The government is likely to implement phased roll-out for mandatory joint audit of companies, starting with “public interest entities” and large listed companies soon. The proposal, aimed at tightening the audit framework and enhancing the credibility of audit reports, will be a part of the amendments to the Companies Act that are to tabled in Parliament in the upcoming Budget session.
According to sources, the government will likely accept the key recommendations of the Company Law Committee regarding regulation of auditors. This is even as discussions are still taking place on the detailed guidelines for mandatory joint audit – simultaneous audit of a firm by two or more auditors – as well as on the non-audit services (tax strategy, management consulting, valuation, market research, legal advisory, etc) auditors can and cannot provide to the firms they audit, they added.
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The Institute of Chartered Accountants of India, the statutory body entrusted with development and regulation of profession of chartered accountancy, comes in to support the proposal of joint audit.
However, most sections of India Inc believe that costs will see a sharp hike due to mandatory joint audits that would require two auditors. Further, large audit firms have understood to have raised concerns that it would impact the audit quality and have also noted that smaller audit companies may not have the resources and expertise to take up such jobs.
Besides, the government is also expected to take on board comments of the CLC’s report as well on the issue of services that auditors can and can not provide. A distinction is expected to be made for large public interest companies that are under the jurisdiction of National Financial Reporting Authority (NFRA), the new independent regulator for auditing profession, and other firms in this regard. Sources said auditors for NFRA-regulated firms may not be permitted to provide non-audit services to the firms they audit and their subsidiaries/associate firms. Smaller, unlisted firms may be allowed to remain under a lenient regime.
However, the government is likely to give guidance on behaviour and conduct of auditors for all firms where, among other things, it may be stipulated that a mandatory cooling off period must be followed before they take up a position in the company that they have audited.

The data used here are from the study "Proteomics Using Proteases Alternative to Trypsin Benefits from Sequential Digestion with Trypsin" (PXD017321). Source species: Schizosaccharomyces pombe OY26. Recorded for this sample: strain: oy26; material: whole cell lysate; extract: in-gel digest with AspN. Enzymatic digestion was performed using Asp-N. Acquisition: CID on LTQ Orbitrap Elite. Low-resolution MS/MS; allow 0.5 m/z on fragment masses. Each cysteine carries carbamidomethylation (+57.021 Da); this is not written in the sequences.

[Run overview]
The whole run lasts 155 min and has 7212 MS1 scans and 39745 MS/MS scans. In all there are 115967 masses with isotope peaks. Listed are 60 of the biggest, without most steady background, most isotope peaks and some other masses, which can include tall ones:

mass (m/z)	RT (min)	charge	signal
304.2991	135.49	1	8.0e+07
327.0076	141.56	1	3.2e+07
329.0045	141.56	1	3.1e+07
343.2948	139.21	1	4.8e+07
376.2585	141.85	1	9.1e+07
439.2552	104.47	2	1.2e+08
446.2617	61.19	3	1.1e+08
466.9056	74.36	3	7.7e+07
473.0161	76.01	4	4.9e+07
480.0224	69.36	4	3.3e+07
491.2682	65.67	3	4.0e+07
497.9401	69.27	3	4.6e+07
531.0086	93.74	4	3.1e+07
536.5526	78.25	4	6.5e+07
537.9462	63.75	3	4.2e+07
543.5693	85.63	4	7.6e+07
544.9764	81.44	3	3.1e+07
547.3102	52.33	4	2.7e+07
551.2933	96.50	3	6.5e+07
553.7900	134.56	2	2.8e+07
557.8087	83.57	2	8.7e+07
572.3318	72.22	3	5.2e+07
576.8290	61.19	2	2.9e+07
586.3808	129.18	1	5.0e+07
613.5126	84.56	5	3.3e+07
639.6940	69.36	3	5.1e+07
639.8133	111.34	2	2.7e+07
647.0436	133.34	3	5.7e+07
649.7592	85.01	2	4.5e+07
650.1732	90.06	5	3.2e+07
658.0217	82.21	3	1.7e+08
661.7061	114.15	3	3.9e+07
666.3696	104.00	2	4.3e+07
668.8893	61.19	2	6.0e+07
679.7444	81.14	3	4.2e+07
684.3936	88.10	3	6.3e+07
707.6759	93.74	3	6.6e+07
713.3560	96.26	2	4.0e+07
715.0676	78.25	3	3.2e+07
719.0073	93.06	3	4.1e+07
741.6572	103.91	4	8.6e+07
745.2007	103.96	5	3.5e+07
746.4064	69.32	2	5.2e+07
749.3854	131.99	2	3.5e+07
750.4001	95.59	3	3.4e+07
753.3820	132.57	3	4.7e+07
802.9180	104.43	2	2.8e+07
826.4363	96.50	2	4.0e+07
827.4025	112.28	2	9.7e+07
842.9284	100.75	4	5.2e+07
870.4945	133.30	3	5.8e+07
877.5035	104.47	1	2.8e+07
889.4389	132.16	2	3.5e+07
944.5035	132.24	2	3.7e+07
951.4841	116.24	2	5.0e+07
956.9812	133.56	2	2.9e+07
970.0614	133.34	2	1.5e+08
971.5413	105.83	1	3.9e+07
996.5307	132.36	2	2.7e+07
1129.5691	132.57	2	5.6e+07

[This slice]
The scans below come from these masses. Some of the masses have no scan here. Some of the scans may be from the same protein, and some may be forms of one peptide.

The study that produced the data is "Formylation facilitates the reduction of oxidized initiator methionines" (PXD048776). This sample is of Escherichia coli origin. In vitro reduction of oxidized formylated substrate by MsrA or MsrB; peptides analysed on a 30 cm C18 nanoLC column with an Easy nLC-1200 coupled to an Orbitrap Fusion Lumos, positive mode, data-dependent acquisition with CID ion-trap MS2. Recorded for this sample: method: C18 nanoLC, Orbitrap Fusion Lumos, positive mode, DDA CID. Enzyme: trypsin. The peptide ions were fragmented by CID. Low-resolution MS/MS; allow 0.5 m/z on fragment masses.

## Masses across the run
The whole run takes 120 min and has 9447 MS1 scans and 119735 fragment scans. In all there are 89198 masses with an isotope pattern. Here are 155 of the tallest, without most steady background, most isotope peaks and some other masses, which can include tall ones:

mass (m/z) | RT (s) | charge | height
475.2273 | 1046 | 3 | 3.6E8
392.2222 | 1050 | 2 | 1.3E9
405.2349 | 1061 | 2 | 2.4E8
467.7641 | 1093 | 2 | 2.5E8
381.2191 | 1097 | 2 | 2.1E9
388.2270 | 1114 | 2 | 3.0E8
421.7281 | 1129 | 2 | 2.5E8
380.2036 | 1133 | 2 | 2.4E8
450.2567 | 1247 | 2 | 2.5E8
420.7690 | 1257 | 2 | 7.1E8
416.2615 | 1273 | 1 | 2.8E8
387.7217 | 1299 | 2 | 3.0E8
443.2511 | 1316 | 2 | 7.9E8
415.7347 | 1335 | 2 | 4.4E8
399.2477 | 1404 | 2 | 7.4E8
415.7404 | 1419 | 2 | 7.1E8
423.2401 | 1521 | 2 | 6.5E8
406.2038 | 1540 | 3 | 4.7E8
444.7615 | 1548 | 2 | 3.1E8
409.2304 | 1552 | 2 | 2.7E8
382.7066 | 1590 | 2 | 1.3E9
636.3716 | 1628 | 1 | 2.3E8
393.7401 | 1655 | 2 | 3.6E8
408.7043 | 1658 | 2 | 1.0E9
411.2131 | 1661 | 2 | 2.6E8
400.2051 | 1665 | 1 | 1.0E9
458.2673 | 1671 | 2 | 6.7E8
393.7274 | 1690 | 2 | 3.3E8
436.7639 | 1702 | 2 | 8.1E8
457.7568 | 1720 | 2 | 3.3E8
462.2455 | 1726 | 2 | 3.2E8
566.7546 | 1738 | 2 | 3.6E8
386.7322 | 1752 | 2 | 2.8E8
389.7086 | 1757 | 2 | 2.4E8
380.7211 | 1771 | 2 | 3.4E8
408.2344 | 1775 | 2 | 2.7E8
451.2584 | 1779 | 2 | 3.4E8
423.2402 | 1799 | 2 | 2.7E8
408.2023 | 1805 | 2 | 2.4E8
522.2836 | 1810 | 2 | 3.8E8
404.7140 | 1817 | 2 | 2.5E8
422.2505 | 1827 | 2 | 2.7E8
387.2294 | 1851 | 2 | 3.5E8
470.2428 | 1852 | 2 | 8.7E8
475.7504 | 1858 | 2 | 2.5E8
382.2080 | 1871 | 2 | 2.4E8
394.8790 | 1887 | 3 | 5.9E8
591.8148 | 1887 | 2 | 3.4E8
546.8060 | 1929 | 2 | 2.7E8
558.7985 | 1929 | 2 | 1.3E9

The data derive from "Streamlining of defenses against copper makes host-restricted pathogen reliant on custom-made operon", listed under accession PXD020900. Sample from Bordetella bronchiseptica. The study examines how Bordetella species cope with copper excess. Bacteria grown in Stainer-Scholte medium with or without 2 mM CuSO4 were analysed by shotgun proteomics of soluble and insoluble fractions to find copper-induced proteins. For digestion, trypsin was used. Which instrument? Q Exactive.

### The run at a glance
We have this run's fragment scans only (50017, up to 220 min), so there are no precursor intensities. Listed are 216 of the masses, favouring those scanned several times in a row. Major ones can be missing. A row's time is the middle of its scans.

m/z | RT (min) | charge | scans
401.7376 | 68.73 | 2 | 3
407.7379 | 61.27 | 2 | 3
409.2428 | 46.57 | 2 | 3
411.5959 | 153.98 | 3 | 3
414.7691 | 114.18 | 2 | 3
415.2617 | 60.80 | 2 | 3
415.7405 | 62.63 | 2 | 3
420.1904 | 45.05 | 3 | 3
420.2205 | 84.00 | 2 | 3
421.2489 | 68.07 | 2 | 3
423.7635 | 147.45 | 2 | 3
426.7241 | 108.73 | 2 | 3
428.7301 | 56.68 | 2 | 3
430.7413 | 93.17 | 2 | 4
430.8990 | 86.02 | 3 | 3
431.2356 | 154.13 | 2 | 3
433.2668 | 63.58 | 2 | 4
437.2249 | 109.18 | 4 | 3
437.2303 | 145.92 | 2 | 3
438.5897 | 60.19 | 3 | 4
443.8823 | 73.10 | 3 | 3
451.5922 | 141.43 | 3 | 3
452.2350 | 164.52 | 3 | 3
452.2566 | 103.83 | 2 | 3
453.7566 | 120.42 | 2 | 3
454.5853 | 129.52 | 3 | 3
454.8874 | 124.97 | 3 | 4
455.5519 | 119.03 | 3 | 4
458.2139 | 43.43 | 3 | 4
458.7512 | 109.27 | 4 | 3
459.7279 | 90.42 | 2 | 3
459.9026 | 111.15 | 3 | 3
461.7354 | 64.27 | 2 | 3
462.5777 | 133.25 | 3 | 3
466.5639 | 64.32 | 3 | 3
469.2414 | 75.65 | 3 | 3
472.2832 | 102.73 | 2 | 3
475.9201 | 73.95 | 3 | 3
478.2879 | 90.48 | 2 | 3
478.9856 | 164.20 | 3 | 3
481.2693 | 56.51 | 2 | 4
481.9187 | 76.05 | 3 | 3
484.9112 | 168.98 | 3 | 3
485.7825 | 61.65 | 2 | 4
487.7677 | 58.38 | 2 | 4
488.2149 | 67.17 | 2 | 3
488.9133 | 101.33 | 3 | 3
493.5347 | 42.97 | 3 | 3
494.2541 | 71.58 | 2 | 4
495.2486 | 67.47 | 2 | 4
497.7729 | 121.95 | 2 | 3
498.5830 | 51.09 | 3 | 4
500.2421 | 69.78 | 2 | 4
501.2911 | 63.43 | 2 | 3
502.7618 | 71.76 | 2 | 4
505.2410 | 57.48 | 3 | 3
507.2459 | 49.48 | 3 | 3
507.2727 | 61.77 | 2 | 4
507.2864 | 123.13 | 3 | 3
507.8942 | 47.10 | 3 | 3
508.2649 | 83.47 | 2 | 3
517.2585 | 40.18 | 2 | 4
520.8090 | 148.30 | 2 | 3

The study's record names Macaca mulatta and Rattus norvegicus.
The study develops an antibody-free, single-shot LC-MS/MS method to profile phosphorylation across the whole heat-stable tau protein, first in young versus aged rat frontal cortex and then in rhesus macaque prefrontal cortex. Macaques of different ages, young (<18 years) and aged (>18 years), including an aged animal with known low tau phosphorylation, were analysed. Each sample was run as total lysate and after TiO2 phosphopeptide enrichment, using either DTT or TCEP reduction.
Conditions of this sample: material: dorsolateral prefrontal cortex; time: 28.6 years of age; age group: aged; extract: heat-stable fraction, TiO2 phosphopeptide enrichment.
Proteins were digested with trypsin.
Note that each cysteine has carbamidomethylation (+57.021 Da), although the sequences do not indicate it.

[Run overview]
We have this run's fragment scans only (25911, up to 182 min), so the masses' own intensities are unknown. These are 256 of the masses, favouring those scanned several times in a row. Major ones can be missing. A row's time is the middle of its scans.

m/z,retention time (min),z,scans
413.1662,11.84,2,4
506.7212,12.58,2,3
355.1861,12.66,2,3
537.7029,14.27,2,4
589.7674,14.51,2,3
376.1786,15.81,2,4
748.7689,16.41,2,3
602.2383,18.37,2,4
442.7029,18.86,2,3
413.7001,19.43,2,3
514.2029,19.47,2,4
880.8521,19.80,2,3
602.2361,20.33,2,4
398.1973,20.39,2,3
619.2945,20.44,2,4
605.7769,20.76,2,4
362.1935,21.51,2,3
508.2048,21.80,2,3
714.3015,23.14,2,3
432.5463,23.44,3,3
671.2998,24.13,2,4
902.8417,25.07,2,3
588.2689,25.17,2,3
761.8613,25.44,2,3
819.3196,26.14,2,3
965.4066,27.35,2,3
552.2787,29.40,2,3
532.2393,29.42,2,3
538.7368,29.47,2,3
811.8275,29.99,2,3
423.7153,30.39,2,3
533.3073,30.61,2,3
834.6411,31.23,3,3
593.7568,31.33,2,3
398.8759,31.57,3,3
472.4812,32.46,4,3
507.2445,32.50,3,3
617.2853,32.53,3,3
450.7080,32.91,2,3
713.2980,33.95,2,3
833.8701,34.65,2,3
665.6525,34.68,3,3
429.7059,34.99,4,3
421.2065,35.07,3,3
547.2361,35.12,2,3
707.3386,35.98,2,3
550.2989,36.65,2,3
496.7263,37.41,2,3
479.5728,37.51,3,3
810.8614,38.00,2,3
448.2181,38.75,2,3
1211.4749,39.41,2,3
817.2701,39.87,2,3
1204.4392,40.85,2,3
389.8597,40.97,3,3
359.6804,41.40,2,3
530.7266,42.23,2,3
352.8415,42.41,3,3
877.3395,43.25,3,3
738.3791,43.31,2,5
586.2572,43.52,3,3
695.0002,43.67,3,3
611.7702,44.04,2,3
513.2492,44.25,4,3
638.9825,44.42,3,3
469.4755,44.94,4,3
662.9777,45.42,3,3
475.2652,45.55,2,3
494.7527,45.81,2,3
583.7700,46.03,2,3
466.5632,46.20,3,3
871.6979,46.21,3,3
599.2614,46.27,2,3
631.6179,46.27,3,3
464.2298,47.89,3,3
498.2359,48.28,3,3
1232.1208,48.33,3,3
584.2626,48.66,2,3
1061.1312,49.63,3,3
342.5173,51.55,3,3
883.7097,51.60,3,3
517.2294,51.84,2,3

The two issues – joint audit and regulations of non-audit services of auditors – have been at the core of long deliberations with both the audit community as well as India Inc proposing their own changes. The move comes in the backdrop of financial frauds such as the IL&FS crisis in 2018.
However, officials have indicated that both issues can be easily addressed. “A company can choose to split the same fee between two auditors (in case of joint audit). Further, joint audits would also help smaller domestic audit firms develop their expertise,” a person familiar with the development said, adding that these are already being done for public sector banks.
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According to the Companies Act, carrying out a joint audit is the prerogative of the company’s members. The Reserve Bank of India had in 2021 made it mandatory for financial institutions having asset size of `15,000 crore or more to undertake joint audits.
Nihal N Jambusaria, former president, ICAI, said, “In my opinion, joint audit would be a good practice to follow and can lead to better quality of audit. It should be implemented with a good standard operating procedures.” Similarly, the issue of which services auditors can and can not undertake has also seen a lot of debate.
The ICAI in previous representations to the government suggested that those services, which do not interfere with the audit function and are permissible under Section 144 of the Companies Act should be allowed to be continued.
According to the section, services such as audit and bookkeeping, design and implementation of any financial information system; acturial, investment advisory and investment banking are some of the services that should not be undertaken directly or indirectly to the holding company or subsidiary company.
The CLC in its report had said that differing classes of companies may be permitted to avail differing non-audit services from their auditors. “Thus, it recommended that Section 144 of CA-13 may be amended to enable the central government to prescribe a differential list of prohibitions on availing non-audit services or total prohibition of the same for such class or classes of companies where public interest is inherent, as may be prescribed,” it had said.